The Best Software for Writing a Kindle Book

You have a great idea for a Kindle book, and no idea how to organize your thoughts and get them into a format that is Ebook-friendly. While you will still need to go through Amazon's upload process and have your book in the correct PRC format to do so, these paid and free programs can put you on the right path to that goal.

LibreOffice Writer – Word 2007 type interface and lots of little extras like auto-completion, spell-checker, and auto-formatting. Advanced options too such as, footnotes/endnotes, embedded images, indexes and more. Free to download and use.

The Sage – A dictionary and thesaurus in one, The Sage offers a pronunciation guide with audio, synonyms, definitions, example sentences, anagram solver, search storage, and more. Free to download and use.

Sigil – Geared toward the e-book author, Sigil offers a WSIWYG editor, search tool for text and formatting, table of content and index creation, and a validator to make sure you are meeting EPUB standards. Free to download and use.

TreeSheets – Fascinating outlining program that allows you organize data in 'branches' of information. Almost a spreadsheet format, but with a twist. You may include images, data, text, and more inside each cell. There is a learning curve to using it, but once you overcome that it will be an invaluable tool to organize scattered ideas. Free to download and use.

FreeMind – If you lean more toward the mind-mapping kind of program than the outline-type per se, then you might like this open-source offering for Windows, Mac, and Linux. The program uses mostly keyboard commands to create headings, sub-headings, and a hierarchical structure, in a mind-map format. Free to download and use.

OpenOffice – For those who like using a word-processing program, but would rather not pay the Microsoft price, OpenOffice has plenty of features and a user-friendly interface that makes is a favorite among many. Free to download and use.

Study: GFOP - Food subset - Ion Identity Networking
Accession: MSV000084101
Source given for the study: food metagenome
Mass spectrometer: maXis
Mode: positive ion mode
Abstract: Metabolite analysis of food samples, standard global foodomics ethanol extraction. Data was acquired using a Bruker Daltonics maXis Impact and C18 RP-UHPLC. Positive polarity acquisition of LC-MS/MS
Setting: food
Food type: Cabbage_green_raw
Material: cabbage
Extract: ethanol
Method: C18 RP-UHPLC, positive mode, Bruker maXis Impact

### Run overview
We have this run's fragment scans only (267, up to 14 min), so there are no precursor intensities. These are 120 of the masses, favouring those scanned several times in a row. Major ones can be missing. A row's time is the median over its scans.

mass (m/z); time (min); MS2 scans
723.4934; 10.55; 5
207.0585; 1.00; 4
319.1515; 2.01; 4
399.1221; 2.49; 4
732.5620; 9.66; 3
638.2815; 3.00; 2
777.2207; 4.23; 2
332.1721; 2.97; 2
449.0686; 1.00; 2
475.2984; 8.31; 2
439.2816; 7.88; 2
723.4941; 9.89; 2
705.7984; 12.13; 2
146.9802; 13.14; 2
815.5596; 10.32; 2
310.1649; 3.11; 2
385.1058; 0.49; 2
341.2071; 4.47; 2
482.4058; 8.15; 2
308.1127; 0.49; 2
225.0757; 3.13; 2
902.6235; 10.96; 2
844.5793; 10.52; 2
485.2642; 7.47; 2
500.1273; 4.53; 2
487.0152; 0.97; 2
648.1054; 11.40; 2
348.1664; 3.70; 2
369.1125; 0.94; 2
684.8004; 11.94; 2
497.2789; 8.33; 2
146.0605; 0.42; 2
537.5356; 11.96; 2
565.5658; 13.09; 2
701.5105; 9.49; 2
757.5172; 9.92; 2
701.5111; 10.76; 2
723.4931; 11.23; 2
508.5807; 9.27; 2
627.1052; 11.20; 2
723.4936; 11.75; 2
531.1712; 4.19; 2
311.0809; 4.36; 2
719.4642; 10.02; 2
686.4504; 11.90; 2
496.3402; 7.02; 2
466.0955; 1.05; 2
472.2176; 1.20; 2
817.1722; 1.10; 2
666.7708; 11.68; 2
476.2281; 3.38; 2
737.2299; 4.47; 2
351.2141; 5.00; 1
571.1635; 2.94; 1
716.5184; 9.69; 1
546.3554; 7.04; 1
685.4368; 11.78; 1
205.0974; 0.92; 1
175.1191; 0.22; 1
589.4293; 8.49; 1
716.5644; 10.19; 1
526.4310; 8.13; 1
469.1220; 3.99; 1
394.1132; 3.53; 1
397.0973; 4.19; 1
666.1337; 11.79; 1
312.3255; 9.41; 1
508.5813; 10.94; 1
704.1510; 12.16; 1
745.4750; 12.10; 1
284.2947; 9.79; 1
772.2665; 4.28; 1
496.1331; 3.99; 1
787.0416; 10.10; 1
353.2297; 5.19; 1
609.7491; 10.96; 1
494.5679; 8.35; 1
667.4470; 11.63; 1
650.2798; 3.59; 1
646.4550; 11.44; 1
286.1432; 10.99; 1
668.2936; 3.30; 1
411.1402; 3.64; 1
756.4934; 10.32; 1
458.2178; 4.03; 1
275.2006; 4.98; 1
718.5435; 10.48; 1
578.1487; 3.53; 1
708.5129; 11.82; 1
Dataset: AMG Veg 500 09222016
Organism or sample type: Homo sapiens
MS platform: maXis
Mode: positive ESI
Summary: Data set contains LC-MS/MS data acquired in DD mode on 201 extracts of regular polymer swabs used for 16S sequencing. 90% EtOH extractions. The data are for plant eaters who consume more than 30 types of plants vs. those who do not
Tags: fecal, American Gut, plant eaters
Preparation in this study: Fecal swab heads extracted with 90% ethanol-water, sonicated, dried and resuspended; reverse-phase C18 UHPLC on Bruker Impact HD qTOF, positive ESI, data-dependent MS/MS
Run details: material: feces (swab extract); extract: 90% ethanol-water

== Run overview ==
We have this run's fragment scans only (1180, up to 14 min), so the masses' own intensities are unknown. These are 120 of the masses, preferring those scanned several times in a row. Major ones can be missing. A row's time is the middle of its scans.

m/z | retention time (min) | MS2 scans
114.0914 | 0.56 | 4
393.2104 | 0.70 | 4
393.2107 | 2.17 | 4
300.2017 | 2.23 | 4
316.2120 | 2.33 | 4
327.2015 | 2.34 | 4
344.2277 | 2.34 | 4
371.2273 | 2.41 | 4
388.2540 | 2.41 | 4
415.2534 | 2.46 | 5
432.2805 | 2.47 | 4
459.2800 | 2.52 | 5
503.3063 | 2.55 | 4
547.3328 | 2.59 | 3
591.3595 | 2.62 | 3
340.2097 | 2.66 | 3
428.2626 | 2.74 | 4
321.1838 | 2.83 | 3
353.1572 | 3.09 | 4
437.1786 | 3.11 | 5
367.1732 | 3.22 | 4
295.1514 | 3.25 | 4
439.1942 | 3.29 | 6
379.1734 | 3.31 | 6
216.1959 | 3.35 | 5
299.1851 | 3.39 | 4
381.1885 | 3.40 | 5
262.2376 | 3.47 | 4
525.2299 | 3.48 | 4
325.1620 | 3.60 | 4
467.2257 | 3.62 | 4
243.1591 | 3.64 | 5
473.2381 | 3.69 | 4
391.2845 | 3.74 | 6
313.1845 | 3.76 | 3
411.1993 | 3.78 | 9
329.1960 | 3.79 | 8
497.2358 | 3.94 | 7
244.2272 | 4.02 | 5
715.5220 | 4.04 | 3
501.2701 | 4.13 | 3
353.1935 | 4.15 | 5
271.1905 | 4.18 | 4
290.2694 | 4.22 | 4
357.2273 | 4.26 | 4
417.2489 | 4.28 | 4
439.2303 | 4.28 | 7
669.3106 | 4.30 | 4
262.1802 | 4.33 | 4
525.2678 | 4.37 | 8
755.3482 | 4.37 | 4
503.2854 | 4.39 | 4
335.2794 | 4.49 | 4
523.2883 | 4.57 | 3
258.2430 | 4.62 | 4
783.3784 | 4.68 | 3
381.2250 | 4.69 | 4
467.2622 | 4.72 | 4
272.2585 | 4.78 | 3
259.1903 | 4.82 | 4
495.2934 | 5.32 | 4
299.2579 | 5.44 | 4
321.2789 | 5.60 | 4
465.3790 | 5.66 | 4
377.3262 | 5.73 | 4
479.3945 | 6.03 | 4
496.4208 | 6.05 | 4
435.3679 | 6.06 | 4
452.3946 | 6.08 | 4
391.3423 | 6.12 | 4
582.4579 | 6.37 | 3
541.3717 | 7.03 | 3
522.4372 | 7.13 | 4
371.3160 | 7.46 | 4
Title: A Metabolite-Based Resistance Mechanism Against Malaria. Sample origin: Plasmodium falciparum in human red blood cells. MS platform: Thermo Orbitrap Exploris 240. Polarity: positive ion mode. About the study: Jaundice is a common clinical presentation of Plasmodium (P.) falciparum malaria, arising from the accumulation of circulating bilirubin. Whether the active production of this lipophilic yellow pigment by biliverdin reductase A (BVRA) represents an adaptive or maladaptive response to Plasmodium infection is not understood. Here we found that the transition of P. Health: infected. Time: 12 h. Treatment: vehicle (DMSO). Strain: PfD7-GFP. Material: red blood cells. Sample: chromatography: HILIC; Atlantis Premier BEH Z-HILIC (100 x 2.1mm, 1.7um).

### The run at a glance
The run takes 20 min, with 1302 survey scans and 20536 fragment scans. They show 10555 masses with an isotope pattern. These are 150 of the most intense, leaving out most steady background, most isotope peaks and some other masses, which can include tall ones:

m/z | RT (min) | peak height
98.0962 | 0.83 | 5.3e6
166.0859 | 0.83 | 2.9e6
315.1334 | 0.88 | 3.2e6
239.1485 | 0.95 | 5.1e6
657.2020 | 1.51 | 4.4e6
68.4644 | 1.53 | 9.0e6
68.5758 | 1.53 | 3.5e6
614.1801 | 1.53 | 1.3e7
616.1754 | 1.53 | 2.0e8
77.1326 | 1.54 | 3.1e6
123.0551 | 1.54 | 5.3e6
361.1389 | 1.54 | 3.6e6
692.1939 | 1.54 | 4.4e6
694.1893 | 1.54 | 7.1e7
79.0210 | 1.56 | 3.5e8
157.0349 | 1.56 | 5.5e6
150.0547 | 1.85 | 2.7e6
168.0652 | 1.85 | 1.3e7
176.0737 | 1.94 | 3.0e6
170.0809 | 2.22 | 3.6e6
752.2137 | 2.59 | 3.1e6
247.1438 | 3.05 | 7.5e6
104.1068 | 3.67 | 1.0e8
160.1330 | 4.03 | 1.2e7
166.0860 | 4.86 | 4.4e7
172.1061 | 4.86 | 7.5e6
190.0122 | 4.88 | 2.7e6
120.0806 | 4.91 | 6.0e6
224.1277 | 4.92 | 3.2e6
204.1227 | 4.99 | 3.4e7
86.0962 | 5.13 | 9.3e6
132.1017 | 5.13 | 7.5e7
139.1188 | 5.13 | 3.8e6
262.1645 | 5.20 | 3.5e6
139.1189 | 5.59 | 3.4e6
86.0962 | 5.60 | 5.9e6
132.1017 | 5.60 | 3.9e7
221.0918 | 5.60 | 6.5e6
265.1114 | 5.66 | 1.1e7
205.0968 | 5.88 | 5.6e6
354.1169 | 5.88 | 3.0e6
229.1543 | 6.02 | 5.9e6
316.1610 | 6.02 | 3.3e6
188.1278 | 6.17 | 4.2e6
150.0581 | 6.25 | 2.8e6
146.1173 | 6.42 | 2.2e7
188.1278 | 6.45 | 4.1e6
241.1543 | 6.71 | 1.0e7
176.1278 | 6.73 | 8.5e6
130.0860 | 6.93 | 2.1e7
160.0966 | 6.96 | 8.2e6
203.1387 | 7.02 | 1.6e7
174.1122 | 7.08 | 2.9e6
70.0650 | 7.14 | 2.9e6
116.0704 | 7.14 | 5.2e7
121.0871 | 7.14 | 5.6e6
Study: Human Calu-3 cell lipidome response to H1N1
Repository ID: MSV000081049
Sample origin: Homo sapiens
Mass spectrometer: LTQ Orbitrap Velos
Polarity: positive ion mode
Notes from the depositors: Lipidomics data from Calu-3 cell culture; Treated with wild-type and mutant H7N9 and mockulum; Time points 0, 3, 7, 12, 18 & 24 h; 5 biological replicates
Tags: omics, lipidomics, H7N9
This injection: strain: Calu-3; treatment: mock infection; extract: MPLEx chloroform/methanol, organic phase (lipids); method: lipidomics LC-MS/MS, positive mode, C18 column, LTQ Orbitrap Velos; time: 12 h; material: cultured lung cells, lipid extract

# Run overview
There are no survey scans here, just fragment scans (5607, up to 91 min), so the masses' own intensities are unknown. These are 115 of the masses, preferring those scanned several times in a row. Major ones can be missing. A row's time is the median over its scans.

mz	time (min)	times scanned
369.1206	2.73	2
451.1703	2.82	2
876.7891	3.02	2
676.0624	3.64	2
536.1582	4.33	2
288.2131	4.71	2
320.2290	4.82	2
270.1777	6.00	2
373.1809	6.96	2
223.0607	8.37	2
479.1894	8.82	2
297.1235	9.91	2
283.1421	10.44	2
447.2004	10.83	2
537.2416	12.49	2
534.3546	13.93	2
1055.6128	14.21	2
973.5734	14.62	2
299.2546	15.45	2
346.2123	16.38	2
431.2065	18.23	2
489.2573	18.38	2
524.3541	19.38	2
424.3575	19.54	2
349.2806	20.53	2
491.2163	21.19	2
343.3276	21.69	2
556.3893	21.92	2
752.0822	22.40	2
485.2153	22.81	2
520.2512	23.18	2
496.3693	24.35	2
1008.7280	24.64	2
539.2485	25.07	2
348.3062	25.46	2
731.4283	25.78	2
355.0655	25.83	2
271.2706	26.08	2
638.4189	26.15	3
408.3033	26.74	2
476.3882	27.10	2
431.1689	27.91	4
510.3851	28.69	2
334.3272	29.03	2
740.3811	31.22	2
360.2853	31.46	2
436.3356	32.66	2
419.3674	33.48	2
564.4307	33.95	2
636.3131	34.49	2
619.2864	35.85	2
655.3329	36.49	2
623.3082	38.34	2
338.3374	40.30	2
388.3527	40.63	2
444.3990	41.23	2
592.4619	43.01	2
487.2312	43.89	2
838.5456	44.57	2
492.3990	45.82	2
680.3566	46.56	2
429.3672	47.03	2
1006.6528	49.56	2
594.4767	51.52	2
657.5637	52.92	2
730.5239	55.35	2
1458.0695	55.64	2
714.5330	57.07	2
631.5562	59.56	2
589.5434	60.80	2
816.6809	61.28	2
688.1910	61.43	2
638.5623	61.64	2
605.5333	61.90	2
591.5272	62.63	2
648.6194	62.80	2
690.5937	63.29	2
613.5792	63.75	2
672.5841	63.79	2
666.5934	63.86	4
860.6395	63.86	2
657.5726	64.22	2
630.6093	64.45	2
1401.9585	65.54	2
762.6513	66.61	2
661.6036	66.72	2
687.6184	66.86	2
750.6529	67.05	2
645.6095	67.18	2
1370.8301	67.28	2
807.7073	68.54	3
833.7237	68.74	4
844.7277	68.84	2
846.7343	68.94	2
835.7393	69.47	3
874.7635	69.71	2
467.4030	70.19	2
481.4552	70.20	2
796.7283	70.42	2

FastPencil – Free to sign-up, online writing tool, project manager, and conversion tool that also offers distribution, editing, and marketing services for ebook authors. Some paid, some free, worth checking-out definitly. – Free to use, online outline and writing application, offering features like search, tags, snippets, organization by tags/versions, note area, and a trash can feature that saves anything you delete, just in case you need it back. – While not necessarily writing software, Grammarly has some great perks of its own, particularly if you won't be hiring your own editor. Self-dubbed as “automated proofreader and personal grammar coach. Correct up to 10 times more mistakes than popular word processors.”

Mobipocket – With software for a Reader and a Content Creator for PDA and Smartphone users, Mobipocket has something to offer everyone. Distribute and sell ebooks, create personal content, or use the more advanced features.
Kindle Tools & Resources

Whiteboard – Lastly, this interesting online mind-mapping application is touch friendly for use on a computer, tablet, or smartphone. You can sketch, write, or share your information with others without downloading a thing.

Although I have tried a few of these programs personally, I really haven't given them the kind of test-run that would allow me to share an opinion. Other than OpenOffice, which I use daily, I would say that there is always going to be a slight learning-curve with any new program. Give a few of them a try and let me know what you think.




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